Thursday, September 11, 2014
Paterno Family: Magdeburgize the NCAA
Noting that the NCAA's own regulations say openly that Paterno did the right thing in 2001,
To: Penn State Trustees, President Barron
cc: Senators Yudichak, Dinniman, Corman, Wick Sollers (Paterno family attorney), alumni networking
This policy publication (http://www.ncaa.org/sites/default/files/Sexual-Violence-Prevention.pdf) shows unequivocally that:
· The NCAA was dishonest when it imposed its sanctions on Penn State, and perhaps to the extent that it is not fit to regulate college athletics.
o I cannot give legal advice, but I think the NCAA dug its own grave when it released "Addressing Sexual Assault and Interpersonal Violence." I encourage Senator Corman and the Paterno family to press their lawsuits à outrance to compel the NCAA to return Penn State’s money, Coach Paterno’s victories, and also compensatory and maybe punitive damages—punitive being appropriate for willful dishonesty as opposed to a mere mistake—for lost bowl game revenue and harm to Penn State’s reputation.
o Add to this evidence the fact that either Rodney Erickson and Mark Emmert, or else NCAA officials Ed Ray and Ameen Najjar, lied about the death penalty threat.* Another alternative is, of course, that other NCAA members lied to Ray and Najjar about the death penalty never being on the table, but the bottom line is that we have two stories whose veracity is mutually exclusive. A court of law will probably take a very dim view of a situation involving $60 million in which somebody has told a falsehood.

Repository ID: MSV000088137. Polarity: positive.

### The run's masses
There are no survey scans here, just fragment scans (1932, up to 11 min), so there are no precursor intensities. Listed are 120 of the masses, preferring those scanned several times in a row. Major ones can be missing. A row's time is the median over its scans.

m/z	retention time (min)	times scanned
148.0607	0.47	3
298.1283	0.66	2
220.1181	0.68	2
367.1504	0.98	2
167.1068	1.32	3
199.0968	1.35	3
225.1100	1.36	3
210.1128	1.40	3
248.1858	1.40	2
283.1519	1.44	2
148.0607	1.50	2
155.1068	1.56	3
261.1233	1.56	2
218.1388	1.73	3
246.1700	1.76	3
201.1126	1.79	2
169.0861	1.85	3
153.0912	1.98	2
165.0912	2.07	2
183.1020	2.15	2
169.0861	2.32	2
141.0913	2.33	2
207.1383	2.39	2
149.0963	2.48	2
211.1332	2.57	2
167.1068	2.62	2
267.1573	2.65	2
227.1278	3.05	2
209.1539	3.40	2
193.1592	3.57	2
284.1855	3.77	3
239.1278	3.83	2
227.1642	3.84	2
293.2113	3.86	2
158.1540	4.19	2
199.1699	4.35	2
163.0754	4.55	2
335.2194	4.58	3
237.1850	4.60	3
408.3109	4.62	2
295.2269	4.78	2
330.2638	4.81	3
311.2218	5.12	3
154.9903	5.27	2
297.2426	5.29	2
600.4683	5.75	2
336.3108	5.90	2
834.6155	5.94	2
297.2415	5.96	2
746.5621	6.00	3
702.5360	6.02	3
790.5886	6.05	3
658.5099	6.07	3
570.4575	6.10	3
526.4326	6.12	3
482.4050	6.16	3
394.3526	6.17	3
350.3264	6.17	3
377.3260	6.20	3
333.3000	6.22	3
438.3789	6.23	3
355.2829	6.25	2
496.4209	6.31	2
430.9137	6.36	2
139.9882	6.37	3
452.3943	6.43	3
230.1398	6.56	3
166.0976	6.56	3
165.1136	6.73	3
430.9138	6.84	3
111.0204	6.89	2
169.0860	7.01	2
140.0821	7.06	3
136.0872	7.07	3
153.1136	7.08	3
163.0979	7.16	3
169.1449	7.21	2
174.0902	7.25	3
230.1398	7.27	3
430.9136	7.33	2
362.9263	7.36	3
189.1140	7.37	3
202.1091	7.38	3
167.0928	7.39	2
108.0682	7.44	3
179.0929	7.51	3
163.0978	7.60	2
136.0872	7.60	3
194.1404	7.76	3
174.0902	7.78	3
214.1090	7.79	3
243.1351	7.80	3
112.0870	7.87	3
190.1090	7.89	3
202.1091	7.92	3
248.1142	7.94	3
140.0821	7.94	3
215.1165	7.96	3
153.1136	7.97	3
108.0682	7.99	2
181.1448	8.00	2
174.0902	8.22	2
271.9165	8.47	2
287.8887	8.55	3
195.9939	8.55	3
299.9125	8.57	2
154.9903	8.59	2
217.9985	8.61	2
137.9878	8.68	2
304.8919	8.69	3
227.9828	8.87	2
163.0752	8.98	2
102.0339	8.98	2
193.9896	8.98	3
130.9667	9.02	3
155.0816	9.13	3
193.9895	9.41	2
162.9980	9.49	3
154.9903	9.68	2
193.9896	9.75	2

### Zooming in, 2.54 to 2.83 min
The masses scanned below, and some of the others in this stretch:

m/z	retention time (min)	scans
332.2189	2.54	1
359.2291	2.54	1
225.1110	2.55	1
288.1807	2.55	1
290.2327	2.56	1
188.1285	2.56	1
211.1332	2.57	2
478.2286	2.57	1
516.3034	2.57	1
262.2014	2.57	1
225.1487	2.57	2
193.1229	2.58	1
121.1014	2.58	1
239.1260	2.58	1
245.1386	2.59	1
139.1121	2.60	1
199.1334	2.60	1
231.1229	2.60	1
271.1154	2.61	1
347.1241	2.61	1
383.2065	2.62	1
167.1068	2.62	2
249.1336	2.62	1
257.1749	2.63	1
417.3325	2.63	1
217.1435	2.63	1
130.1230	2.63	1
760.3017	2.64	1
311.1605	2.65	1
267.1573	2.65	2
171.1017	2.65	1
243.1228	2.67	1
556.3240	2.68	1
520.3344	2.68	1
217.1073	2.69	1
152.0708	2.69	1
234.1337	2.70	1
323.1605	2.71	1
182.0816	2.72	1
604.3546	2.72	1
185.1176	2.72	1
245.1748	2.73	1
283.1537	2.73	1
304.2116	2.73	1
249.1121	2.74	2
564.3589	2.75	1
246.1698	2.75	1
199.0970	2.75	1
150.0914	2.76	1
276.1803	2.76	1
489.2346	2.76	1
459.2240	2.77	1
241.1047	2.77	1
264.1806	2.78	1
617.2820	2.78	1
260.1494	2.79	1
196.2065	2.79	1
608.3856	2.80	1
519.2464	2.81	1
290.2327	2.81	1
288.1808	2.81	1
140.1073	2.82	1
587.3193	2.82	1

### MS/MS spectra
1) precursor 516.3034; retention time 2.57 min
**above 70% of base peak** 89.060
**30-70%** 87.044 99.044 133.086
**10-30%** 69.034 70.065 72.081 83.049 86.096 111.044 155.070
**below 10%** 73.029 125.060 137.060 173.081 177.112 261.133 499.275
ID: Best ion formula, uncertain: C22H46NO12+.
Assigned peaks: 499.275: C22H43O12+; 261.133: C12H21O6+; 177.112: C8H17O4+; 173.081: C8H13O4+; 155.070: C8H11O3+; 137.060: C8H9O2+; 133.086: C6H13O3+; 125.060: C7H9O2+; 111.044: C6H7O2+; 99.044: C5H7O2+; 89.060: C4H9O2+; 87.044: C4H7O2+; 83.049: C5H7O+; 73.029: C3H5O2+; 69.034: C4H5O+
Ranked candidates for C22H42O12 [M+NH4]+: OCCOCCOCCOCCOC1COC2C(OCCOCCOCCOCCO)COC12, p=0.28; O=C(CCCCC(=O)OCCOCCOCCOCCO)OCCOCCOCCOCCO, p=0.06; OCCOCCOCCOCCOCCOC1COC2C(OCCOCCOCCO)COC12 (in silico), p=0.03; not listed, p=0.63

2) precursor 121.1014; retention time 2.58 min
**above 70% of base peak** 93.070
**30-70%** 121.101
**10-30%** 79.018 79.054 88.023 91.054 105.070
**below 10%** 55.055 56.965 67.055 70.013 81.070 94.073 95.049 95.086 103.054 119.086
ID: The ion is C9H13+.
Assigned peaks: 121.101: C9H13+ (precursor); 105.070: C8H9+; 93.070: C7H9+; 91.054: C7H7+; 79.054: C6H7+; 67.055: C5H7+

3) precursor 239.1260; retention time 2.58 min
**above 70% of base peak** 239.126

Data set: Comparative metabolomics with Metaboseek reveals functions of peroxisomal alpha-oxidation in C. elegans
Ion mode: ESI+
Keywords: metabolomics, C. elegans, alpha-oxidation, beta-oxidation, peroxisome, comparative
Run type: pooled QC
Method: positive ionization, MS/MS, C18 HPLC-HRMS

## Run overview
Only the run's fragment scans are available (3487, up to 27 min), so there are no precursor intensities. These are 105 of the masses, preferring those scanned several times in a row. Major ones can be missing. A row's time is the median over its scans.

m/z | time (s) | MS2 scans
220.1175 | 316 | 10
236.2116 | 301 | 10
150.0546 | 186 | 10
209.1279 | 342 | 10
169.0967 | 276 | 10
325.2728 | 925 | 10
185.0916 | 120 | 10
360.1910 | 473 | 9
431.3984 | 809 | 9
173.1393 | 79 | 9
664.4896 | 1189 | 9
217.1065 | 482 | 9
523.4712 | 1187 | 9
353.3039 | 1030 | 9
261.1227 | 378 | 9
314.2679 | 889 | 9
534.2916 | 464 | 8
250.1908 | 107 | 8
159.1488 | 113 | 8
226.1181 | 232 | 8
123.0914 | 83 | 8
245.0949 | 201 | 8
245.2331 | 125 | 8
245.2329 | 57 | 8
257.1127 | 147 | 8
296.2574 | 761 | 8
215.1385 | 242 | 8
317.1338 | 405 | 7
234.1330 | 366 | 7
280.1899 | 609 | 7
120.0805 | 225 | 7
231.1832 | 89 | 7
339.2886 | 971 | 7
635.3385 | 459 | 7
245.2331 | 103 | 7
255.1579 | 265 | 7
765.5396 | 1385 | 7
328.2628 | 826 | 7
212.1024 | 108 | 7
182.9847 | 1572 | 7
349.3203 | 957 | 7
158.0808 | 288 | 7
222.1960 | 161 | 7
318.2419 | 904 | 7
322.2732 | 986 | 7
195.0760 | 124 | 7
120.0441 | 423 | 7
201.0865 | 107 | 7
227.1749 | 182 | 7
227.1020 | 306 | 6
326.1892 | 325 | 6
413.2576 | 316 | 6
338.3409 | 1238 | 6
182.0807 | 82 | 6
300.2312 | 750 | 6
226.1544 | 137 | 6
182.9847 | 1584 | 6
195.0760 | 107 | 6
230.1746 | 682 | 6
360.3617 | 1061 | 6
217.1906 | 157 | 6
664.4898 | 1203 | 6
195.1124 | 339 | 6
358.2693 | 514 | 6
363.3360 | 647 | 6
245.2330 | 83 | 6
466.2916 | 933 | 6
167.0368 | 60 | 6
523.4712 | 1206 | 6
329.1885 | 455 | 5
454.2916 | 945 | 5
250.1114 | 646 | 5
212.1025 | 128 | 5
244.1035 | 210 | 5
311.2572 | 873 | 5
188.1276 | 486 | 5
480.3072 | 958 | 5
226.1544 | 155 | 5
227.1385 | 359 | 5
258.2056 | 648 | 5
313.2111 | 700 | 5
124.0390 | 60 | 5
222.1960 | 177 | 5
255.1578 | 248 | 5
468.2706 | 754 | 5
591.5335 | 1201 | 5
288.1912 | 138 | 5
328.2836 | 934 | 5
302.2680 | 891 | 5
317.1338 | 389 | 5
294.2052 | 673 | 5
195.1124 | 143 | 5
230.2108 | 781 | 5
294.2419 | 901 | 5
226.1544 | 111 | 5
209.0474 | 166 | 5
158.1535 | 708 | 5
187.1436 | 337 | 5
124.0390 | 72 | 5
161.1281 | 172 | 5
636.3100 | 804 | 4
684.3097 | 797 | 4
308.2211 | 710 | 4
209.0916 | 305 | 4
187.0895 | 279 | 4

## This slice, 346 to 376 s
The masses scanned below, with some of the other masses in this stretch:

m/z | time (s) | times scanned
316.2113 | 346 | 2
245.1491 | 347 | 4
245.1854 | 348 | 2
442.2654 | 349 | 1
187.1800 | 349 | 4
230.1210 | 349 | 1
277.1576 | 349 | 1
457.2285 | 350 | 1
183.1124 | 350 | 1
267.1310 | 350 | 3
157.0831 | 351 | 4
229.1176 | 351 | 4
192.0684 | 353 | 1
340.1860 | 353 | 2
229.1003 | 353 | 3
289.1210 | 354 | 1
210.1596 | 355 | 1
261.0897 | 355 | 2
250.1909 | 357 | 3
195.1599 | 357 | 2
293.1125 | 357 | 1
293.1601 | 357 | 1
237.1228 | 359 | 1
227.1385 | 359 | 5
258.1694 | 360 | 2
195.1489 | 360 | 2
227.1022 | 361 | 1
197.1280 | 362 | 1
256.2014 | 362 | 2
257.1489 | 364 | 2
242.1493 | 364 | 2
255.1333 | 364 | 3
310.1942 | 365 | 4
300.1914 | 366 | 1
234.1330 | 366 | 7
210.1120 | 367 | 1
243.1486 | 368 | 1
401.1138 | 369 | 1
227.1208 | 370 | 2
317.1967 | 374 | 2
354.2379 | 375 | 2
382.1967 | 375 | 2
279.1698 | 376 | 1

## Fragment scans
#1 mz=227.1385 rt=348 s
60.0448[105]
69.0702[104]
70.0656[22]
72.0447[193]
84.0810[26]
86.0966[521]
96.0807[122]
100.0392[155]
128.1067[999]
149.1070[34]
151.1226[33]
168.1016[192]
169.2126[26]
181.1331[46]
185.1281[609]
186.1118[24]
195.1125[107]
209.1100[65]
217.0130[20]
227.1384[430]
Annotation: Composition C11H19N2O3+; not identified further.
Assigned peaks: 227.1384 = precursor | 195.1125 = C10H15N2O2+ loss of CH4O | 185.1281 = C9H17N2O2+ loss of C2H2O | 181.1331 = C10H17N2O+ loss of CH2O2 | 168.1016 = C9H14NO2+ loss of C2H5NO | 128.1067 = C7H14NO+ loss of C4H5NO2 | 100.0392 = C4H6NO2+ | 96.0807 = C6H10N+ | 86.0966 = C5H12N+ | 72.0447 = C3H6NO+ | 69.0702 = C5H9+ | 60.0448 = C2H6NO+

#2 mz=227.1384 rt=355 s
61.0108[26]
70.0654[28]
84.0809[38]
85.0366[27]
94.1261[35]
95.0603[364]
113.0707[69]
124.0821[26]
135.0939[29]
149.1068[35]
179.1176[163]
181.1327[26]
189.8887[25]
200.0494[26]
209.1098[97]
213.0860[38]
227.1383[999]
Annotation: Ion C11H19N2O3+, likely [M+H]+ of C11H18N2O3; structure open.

o The NCAA also is on record as lying about Penn State’s acceptance of the Freeh Report’s findings, when it knows fully well that the Trustees never studied, let alone voted to approve, these findings.
· The 11/9/2011 Board of Trustees was incompetent, and failed to exercise basic diligence, when it fired Coach Paterno (and probably President Spanier, but the NCAA document proves this unequivocally only with respect to Paterno).
· Kenneth Frazier and Karen Peetz exhibited defective judgment when Frazier falsely accused Paterno of failing to protect children and Peetz said Paterno’s service had been marred, and also caused enormous harm to Penn State by affirming the Freeh Report’s findings in violation of the Board’s Standing Orders. The NCAA used their statements as an excuse to impose the sanctions.
o This, President Barron, is why you are short at least three years’ worth of the money you said would cover unmet student needs.